What are common themes among Steinbeck books?

Question by ief: What are common themes among Steinbeck books?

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Answer by Yupsiree!
Clarification / Good vs Evil
Gave the guy below a thumbs up. Most people would say “East of Eden” is the quintessential (and best) Steinbeck book. Yeah, it’s a monster compared to “Mice and Men” and “Winter of Our Discontent,” but compared to “Grapes of Wrath,” it’s more upbeat and harder to put down.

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3 thoughts on “What are common themes among Steinbeck books?”

  1. love the man it is the earth and sea and the blood and flesh he puts on his characters and just the way he winds the words that fall like rain on a tin roof it is the rightness of cause against injustice death or life it is of home and hearth that he writs of there are books that we remember and Steinbeck is always readable it is the challenge of humanness against inhuman treatment that is the crux of the man and the writer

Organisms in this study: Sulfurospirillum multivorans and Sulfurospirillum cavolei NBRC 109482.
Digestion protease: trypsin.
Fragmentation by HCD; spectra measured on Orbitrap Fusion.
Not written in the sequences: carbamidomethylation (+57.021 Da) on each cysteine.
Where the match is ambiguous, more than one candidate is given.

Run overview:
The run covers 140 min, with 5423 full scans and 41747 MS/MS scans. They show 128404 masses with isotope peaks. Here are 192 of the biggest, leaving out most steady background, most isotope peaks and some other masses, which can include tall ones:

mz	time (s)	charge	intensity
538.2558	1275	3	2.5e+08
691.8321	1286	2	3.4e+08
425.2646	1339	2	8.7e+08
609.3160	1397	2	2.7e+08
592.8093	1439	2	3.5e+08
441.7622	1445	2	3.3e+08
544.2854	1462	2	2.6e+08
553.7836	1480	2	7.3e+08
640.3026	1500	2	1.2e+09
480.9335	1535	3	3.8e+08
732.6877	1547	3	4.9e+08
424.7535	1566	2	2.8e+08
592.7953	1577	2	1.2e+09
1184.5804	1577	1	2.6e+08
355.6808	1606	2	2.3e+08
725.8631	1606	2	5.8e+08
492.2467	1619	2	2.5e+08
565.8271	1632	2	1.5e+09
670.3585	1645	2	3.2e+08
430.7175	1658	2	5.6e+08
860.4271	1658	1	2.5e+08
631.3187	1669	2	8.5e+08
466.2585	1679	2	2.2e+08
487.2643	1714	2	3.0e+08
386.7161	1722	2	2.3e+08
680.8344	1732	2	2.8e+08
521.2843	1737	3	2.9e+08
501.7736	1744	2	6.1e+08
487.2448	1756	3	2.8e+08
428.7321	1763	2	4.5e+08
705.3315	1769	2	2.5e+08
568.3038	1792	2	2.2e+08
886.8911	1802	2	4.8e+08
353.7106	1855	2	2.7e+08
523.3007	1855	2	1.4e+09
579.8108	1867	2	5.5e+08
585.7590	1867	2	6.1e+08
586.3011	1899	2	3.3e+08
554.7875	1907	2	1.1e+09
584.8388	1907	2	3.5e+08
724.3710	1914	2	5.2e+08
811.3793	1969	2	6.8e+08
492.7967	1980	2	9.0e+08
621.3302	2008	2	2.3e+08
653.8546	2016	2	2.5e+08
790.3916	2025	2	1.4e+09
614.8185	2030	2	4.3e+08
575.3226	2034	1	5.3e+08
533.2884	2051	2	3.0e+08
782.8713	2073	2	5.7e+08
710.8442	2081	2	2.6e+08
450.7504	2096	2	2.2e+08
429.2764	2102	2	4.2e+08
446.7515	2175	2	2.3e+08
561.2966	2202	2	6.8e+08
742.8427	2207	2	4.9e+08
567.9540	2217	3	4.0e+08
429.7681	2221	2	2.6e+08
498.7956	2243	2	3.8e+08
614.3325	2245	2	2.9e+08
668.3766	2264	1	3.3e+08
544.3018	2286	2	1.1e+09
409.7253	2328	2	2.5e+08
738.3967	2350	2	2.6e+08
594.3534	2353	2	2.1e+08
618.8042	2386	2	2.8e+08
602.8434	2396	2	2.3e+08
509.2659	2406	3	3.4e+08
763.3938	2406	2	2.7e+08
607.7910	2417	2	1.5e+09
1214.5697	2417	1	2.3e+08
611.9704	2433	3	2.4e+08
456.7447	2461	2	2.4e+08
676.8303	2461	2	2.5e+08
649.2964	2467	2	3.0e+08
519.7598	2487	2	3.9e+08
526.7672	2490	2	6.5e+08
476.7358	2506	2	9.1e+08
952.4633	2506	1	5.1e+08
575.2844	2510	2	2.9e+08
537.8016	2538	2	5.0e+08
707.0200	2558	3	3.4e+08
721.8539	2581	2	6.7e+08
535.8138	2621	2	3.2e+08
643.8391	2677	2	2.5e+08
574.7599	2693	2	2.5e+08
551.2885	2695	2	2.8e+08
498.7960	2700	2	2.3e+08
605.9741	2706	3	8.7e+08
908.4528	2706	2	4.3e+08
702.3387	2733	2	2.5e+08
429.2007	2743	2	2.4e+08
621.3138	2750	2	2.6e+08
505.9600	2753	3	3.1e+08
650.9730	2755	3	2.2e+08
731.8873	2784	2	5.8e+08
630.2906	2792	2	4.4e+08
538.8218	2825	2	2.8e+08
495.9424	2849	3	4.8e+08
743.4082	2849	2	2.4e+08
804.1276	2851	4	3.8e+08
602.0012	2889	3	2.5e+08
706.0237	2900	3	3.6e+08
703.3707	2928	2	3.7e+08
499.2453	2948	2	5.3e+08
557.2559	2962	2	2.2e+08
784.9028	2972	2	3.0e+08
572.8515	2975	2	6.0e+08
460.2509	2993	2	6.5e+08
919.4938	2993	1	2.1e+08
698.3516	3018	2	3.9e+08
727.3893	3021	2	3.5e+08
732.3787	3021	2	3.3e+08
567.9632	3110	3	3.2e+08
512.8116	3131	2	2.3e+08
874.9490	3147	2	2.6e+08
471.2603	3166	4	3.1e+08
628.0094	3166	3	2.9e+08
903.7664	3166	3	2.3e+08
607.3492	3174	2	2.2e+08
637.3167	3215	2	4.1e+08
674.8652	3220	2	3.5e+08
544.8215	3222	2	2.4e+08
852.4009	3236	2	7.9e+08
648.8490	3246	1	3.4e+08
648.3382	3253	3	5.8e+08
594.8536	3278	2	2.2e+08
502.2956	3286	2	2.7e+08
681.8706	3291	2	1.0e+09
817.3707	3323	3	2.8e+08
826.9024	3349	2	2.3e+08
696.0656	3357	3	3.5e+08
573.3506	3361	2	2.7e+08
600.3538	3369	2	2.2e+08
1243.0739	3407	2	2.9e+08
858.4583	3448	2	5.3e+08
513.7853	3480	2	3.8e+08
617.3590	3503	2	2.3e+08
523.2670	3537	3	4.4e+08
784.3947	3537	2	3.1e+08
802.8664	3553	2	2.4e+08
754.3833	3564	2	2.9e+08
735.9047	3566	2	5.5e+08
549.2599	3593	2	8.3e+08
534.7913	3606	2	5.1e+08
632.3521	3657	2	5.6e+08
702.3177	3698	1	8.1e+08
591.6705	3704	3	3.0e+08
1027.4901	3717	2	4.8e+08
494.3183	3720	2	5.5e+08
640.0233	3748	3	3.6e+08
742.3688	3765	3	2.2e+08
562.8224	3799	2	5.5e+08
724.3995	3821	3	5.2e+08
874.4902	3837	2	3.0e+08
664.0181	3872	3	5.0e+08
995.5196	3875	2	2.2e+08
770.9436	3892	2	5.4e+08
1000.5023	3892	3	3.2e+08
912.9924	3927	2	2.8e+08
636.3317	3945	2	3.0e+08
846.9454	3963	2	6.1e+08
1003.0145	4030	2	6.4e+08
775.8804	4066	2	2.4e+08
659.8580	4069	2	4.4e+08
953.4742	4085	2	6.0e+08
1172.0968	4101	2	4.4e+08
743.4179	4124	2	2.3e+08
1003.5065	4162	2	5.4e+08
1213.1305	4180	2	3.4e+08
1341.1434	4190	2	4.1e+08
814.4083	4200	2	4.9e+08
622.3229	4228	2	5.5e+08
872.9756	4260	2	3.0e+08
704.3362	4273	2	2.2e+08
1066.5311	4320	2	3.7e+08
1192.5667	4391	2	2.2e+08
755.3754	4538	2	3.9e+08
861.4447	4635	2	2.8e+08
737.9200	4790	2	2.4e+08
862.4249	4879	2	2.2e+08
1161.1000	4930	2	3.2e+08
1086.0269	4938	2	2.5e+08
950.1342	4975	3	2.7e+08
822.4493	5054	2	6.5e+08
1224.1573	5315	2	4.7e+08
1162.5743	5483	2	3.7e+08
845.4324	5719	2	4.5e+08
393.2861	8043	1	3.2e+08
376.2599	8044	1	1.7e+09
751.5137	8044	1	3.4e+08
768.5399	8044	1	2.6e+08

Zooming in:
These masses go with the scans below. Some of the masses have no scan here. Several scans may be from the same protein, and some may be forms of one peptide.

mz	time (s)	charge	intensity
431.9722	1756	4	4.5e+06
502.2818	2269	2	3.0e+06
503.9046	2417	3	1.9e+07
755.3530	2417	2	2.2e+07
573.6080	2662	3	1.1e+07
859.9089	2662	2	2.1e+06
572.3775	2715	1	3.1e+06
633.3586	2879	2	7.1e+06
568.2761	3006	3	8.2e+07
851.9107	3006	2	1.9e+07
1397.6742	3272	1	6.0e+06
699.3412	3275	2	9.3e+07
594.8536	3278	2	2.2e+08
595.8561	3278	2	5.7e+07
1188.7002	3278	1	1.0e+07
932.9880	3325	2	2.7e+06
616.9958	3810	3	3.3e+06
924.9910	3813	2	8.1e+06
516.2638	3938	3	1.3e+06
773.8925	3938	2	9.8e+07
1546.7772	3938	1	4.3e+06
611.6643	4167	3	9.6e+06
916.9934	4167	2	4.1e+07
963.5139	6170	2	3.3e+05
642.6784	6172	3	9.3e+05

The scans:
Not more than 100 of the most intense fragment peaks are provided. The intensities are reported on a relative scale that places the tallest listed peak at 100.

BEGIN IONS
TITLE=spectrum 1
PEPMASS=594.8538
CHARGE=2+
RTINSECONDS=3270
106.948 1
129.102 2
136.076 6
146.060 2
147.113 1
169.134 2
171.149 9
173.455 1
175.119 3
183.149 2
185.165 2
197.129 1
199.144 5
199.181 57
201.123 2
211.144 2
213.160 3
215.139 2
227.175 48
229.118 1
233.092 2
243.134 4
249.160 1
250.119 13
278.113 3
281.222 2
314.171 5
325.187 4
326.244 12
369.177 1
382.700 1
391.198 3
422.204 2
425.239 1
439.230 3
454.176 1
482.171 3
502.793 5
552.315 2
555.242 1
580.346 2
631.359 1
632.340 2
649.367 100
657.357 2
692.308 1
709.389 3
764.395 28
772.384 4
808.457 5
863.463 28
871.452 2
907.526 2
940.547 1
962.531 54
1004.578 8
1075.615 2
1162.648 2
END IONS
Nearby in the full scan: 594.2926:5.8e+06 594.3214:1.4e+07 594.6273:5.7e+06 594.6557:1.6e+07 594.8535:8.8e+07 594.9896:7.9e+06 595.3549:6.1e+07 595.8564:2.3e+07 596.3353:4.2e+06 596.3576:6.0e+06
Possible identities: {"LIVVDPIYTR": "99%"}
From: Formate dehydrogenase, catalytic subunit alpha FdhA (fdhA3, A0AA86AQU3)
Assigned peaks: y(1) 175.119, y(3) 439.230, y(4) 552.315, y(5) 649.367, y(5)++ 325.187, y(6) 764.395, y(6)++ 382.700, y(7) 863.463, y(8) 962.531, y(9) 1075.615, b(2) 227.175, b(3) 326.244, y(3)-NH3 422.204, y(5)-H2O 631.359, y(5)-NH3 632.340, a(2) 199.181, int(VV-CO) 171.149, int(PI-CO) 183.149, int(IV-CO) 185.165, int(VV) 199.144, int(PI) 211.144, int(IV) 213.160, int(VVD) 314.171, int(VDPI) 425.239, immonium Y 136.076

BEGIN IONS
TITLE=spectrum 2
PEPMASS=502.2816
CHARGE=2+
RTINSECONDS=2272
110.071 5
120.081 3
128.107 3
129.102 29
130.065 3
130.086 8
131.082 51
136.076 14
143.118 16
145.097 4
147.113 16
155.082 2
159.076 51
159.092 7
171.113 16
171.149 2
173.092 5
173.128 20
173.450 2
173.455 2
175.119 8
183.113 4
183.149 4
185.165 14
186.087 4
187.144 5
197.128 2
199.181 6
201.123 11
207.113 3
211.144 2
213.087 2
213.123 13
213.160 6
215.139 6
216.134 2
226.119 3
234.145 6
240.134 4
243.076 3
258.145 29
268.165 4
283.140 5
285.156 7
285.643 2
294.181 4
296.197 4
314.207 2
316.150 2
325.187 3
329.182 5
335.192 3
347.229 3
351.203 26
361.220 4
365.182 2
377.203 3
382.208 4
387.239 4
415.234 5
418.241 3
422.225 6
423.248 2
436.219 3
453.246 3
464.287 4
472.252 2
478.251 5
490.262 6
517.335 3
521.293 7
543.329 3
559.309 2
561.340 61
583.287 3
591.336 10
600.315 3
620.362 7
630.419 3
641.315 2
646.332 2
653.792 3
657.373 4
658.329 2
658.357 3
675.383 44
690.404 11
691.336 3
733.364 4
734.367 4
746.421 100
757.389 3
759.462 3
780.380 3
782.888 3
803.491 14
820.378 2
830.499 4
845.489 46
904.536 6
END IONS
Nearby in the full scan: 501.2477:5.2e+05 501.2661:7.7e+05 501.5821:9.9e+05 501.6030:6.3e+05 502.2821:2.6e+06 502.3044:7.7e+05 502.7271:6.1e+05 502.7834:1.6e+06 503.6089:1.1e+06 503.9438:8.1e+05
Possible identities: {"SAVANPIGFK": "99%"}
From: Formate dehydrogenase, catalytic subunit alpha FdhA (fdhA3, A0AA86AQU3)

2. Half of Steinbeck’s writings present ethnic characters whose identity is in crisis because of the conflict between cultures. For his Indians, whether in Mexico or the United States, efforts to retain the pastoral world and its values are tragically doomed. Indeed, the call of a lost Eden brings conflict with contemporary society to most Steinbeck characters. His characters cannot escape past influences: be it biological, cultural, religious, or the collective activities of migration and war. To become conscious of these hidden drives is the human quest. Evolutionary stages are represented by either unconscious memory or expressed in cultural myths as, say, the Garden of Eden. And this pressure for change, which is particularly American, and the conflict it brings, is the underlying Steinbeck theme. Nor should the reader overlook the domestic conflict between men and women. It may encompass the issue of power, of cultural influence as in “Flight,” or of vast unused leadership to be tapped through Ma Joad. Certainly Steinbeck’s work is saturated in history: fascism and Marxism in the thirties; the loss of national ideals after World War II. He draws upon the intellectual movements of his time in anthropology, biology, and psychology. His historical perspective then was termed “holistic”–defined today as ecological, with human beings biologically and culturally connected to the universe and using human will to blend past and future. Steinbeck’s last works are autobiographical, questioning whether he succeeded as father, husband, artist. And, intriguingly, he questions within those novels the extent to which his private life influenced his fiction.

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